If you have spent time on Pinterest in the last year or so it’s likely you’ve come across something called “Gallery Walks.” I had seen them starting last summer but hadn’t really had a good opportunity to utilize them last semester (plus there was the huge lapbooking push and well, I can only do so many different activities thoroughly in a 45 minute period). Anyway, we just got to the Renaissance in Music Theory and instead of showing slide after slide of paintings, I decided it was time to try out a Gallery Walk. This was admittedly a very rough draft of a gallery walk since it was the first time I’ve tried it so pardon the pictures printed by my temperamental printer and being taped haphazardly to the wall. When I was watching my kids complete this activity I mentally compiled a pro and con list to gallery walks and spoiler alert, the pros vastly outweigh the cons 🙂
What I did:
–picked 10 paintings of varying degrees of familiarity to my kids
–taped them on the wall in different locations in the room
–wrote 5 questions on the board that the students had to answer for each painting
–students were given THIS free handout to keep track of their paintings and the answers to their questions
–when they finished analyzing each painting they had one more task to complete: match their analysis to the correct information taped to the board (pictured above and explained more below)
For each painting my kids answered these questions:
- Who is the main figure and why or how do you think that?
- What is the topic/subject of the painting?
- What emotion(s) do you see in the people’s faces?
- What emotion(s) do you feel looking at the painting?
- What is it about each painting that has given it staying power, and what about it makes it clear that it is from the Renaissance?
After I explained how this would work, the kids each picked a painting to start with (there are 8 kids in this group and I had 10 paintings taped up), they answered each question for that painting, then they picked their 2nd painting, answered the questions, and moved on. After looking at each painting and answering the 5 questions, my kids then came to the left side of the white board where I had taped the actual title, description, and painter’s name of each image and they tried to match up the actual descriptions with the paintings they thought they belonged to.
Pros to doing a gallery walk:
–the students can easily work at their own pace (since I’ve got a 5 grade level span in this class this was easily the best pro)
–they were engaged the whole class period (this being the last period of the last day of the week this is sometimes a struggle)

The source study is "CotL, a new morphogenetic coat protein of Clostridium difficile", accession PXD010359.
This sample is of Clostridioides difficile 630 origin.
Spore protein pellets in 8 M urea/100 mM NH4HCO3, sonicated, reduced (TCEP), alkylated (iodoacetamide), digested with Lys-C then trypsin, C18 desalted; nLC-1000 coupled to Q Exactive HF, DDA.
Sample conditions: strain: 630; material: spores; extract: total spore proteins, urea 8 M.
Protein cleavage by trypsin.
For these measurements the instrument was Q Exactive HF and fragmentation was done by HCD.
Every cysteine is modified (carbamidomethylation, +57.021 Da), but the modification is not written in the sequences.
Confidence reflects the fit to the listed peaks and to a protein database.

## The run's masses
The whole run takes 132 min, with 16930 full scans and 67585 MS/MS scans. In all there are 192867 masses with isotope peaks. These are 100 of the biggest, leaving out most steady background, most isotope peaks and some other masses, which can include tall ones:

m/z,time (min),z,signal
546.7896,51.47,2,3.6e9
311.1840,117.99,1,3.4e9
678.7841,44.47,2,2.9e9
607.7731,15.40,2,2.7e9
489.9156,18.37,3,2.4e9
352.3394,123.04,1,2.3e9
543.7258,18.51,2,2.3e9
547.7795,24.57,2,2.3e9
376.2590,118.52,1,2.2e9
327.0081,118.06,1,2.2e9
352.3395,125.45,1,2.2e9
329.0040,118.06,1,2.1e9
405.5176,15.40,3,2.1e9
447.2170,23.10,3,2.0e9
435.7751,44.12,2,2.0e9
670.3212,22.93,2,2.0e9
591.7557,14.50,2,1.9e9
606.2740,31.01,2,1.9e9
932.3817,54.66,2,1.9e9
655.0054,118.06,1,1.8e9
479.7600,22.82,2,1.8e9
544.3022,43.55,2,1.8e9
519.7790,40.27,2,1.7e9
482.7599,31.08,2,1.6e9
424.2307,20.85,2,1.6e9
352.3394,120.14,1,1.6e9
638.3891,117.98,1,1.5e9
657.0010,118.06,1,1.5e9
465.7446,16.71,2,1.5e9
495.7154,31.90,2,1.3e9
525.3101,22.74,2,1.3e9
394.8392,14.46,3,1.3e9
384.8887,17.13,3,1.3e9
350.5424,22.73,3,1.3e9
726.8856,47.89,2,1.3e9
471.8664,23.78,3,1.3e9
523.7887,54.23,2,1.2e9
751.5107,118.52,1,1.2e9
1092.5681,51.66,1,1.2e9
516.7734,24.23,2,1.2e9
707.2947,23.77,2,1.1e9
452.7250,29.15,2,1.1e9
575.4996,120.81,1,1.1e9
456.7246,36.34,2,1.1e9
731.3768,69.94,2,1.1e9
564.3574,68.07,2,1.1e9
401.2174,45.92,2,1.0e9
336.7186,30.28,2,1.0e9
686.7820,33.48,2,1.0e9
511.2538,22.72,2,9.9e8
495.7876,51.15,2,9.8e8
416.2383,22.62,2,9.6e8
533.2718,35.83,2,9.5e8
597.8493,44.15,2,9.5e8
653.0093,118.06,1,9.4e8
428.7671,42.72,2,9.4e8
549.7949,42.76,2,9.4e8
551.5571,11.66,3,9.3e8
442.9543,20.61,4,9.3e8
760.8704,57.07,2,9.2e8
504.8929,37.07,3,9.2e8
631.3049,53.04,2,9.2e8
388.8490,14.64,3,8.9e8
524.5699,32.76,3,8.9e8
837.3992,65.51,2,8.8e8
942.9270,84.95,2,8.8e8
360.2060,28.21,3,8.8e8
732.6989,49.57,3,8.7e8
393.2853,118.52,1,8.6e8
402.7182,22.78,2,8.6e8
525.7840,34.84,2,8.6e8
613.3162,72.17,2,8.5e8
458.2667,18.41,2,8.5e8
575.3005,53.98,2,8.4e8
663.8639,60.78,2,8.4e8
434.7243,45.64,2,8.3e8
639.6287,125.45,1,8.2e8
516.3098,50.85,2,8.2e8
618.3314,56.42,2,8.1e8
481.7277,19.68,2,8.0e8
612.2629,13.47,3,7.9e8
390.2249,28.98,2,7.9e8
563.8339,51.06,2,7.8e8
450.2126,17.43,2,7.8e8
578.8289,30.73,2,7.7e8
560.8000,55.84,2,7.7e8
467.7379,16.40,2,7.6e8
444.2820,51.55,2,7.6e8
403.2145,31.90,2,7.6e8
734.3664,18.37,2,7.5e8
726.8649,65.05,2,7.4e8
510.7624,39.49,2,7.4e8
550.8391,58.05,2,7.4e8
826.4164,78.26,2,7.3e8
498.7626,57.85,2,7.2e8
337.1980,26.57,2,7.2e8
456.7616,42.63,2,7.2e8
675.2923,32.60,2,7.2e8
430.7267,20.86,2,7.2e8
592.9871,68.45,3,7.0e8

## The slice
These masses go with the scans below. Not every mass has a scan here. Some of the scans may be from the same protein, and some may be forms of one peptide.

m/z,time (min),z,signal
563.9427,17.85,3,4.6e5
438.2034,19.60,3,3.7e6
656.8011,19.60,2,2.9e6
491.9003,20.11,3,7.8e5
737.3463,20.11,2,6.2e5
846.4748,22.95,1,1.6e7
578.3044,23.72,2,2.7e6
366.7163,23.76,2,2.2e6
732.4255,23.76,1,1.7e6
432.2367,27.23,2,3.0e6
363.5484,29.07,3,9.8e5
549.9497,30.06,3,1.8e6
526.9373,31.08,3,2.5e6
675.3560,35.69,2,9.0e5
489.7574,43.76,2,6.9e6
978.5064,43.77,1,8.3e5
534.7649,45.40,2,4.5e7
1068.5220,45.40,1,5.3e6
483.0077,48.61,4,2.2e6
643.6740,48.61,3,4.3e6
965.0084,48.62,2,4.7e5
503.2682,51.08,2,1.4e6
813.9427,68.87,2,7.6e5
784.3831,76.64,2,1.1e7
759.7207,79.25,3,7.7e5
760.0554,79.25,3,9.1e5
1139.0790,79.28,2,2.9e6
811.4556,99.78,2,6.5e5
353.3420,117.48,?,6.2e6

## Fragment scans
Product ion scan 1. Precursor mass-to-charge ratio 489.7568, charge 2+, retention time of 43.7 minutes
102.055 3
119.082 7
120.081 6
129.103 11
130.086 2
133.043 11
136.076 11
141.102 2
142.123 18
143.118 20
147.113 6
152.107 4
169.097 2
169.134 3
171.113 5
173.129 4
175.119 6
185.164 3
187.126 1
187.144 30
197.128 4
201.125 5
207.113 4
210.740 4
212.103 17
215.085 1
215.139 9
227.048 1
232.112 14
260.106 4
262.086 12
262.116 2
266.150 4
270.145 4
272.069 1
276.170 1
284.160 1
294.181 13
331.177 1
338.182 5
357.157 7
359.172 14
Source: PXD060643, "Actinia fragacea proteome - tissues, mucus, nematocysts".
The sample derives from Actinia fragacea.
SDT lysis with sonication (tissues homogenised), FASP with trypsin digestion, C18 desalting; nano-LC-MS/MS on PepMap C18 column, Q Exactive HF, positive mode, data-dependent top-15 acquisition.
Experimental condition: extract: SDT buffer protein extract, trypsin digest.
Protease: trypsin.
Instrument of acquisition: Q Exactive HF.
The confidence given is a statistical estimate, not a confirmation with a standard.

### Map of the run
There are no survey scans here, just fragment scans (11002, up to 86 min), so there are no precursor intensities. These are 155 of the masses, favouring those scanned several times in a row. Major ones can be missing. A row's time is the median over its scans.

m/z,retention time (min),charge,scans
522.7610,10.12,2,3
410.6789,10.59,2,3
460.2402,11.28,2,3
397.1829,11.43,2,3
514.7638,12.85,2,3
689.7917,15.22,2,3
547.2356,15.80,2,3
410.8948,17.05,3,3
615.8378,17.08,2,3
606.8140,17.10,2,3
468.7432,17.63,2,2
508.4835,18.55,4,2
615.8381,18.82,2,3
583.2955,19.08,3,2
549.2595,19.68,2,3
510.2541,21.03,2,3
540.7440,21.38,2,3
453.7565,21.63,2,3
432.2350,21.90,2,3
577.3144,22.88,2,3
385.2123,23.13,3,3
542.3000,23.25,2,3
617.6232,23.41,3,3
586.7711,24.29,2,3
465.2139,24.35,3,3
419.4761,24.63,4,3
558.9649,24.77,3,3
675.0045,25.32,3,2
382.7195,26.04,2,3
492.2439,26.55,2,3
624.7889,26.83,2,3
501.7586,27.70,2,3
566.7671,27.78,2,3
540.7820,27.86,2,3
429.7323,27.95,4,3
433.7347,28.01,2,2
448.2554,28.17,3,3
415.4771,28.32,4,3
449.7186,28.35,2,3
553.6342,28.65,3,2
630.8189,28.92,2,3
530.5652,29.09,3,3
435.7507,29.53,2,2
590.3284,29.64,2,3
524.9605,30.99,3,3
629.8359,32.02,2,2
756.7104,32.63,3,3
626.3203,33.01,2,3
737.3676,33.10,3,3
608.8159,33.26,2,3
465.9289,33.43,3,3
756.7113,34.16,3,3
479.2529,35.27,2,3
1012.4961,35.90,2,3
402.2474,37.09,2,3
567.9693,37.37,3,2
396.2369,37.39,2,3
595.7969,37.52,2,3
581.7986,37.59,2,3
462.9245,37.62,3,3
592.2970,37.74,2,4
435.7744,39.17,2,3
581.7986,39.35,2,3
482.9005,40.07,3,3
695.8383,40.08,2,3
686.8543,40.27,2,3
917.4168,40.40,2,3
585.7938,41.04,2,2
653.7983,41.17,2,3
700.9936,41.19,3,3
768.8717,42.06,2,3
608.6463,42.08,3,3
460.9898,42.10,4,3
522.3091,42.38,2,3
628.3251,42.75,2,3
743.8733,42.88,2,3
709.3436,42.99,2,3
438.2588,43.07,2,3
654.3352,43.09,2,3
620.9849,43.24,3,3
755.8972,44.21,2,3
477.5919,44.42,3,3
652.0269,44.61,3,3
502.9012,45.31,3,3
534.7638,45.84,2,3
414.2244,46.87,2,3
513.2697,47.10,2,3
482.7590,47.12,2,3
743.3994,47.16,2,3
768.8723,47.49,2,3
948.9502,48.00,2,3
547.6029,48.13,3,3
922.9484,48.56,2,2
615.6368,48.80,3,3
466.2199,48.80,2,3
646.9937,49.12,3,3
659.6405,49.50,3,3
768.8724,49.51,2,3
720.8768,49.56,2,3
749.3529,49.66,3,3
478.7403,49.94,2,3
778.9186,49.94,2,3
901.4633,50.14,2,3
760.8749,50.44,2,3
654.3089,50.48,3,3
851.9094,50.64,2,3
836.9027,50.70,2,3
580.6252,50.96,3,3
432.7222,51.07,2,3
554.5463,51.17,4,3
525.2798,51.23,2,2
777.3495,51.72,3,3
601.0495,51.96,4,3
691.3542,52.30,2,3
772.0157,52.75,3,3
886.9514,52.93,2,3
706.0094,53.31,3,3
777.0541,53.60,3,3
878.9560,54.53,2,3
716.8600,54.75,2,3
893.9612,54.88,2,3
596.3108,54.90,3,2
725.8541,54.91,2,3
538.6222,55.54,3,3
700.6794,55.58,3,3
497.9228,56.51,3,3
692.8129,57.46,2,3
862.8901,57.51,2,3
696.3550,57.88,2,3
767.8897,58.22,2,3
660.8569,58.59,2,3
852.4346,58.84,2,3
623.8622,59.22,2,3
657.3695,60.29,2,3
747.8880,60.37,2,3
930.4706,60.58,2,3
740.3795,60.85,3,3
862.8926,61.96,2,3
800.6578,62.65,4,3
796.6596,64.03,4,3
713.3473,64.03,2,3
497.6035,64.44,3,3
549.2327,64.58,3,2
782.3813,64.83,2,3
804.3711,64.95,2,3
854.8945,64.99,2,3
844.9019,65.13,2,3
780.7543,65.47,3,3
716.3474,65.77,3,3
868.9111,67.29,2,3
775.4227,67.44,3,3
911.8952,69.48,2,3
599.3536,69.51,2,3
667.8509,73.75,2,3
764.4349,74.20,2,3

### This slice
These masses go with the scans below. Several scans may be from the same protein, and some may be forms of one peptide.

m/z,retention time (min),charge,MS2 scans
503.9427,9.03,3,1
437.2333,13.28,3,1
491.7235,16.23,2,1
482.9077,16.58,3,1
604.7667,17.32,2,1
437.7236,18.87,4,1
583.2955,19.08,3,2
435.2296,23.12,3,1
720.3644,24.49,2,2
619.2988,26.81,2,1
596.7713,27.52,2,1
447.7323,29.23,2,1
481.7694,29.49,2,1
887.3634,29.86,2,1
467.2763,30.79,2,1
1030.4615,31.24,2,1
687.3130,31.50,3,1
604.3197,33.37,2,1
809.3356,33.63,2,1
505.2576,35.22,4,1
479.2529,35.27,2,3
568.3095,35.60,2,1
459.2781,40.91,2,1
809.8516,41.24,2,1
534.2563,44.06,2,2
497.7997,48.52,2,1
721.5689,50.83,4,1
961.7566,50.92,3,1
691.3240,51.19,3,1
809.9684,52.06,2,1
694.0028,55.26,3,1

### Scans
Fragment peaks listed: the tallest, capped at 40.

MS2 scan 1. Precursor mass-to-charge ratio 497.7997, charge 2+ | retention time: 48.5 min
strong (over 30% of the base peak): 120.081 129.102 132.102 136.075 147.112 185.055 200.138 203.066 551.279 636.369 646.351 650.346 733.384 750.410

–they were constantly moving
–the program director though this was a great idea
–the kids had lively debates with each other over what they were each interpreting and feeling from each painting (can’t ask for much more than that)
–super low prep…it took me longer to decide which paintings to use than any of the other prep work
–this was very student driven…after I explained how it would work and answered their questions I didn’t really have anything else to actively do (no lecture, no grading, no classroom management etc, I got to observe them and take mental notes for any modifications for the next time we do this)
Cons to doing a gallery walk:
–we almost didn’t have time to finish (not sure if it was because I had too many paintings, or since we only had 40 minutes, or if it’s because the kids kept stopping to debate their opinion–if it was the latter then I’m fine with it)
–as it turns out I don’t think we had covered enough of the Renaissance yet for them to feel confident in answering the last question so they were all running that answer by me to make sure it was good enough before they wrote it down…we’ll start class this week with a wrap-up reflection on the gallery walk, including their various responses to the last question
I’m really very lucky with this group of kids…they take all my experiments in stride, and they’re always willing to give every type of activity we try out another chance because they understand the whole “practice makes perfect” thing. We will do another Gallery Walk to review the people and events of the French Revolution (which we’re starting this week…I know, there’s no rhyme or reason as to what we cover and when in Music Theory), and I think that one will go over even better since they’ll know what to expect so they’ll have more time and might not feel so rushed. Then I think the following time we do this I’ll divide them into 2 groups, each group will create the exhibits, and they’ll swap and complete the “walk” in the other groups’ gallery.
Soooooo, since this was another classroom success thanks to Pinterest (click HERE to read about my previous one), when will spending time on Pinterest count as PD?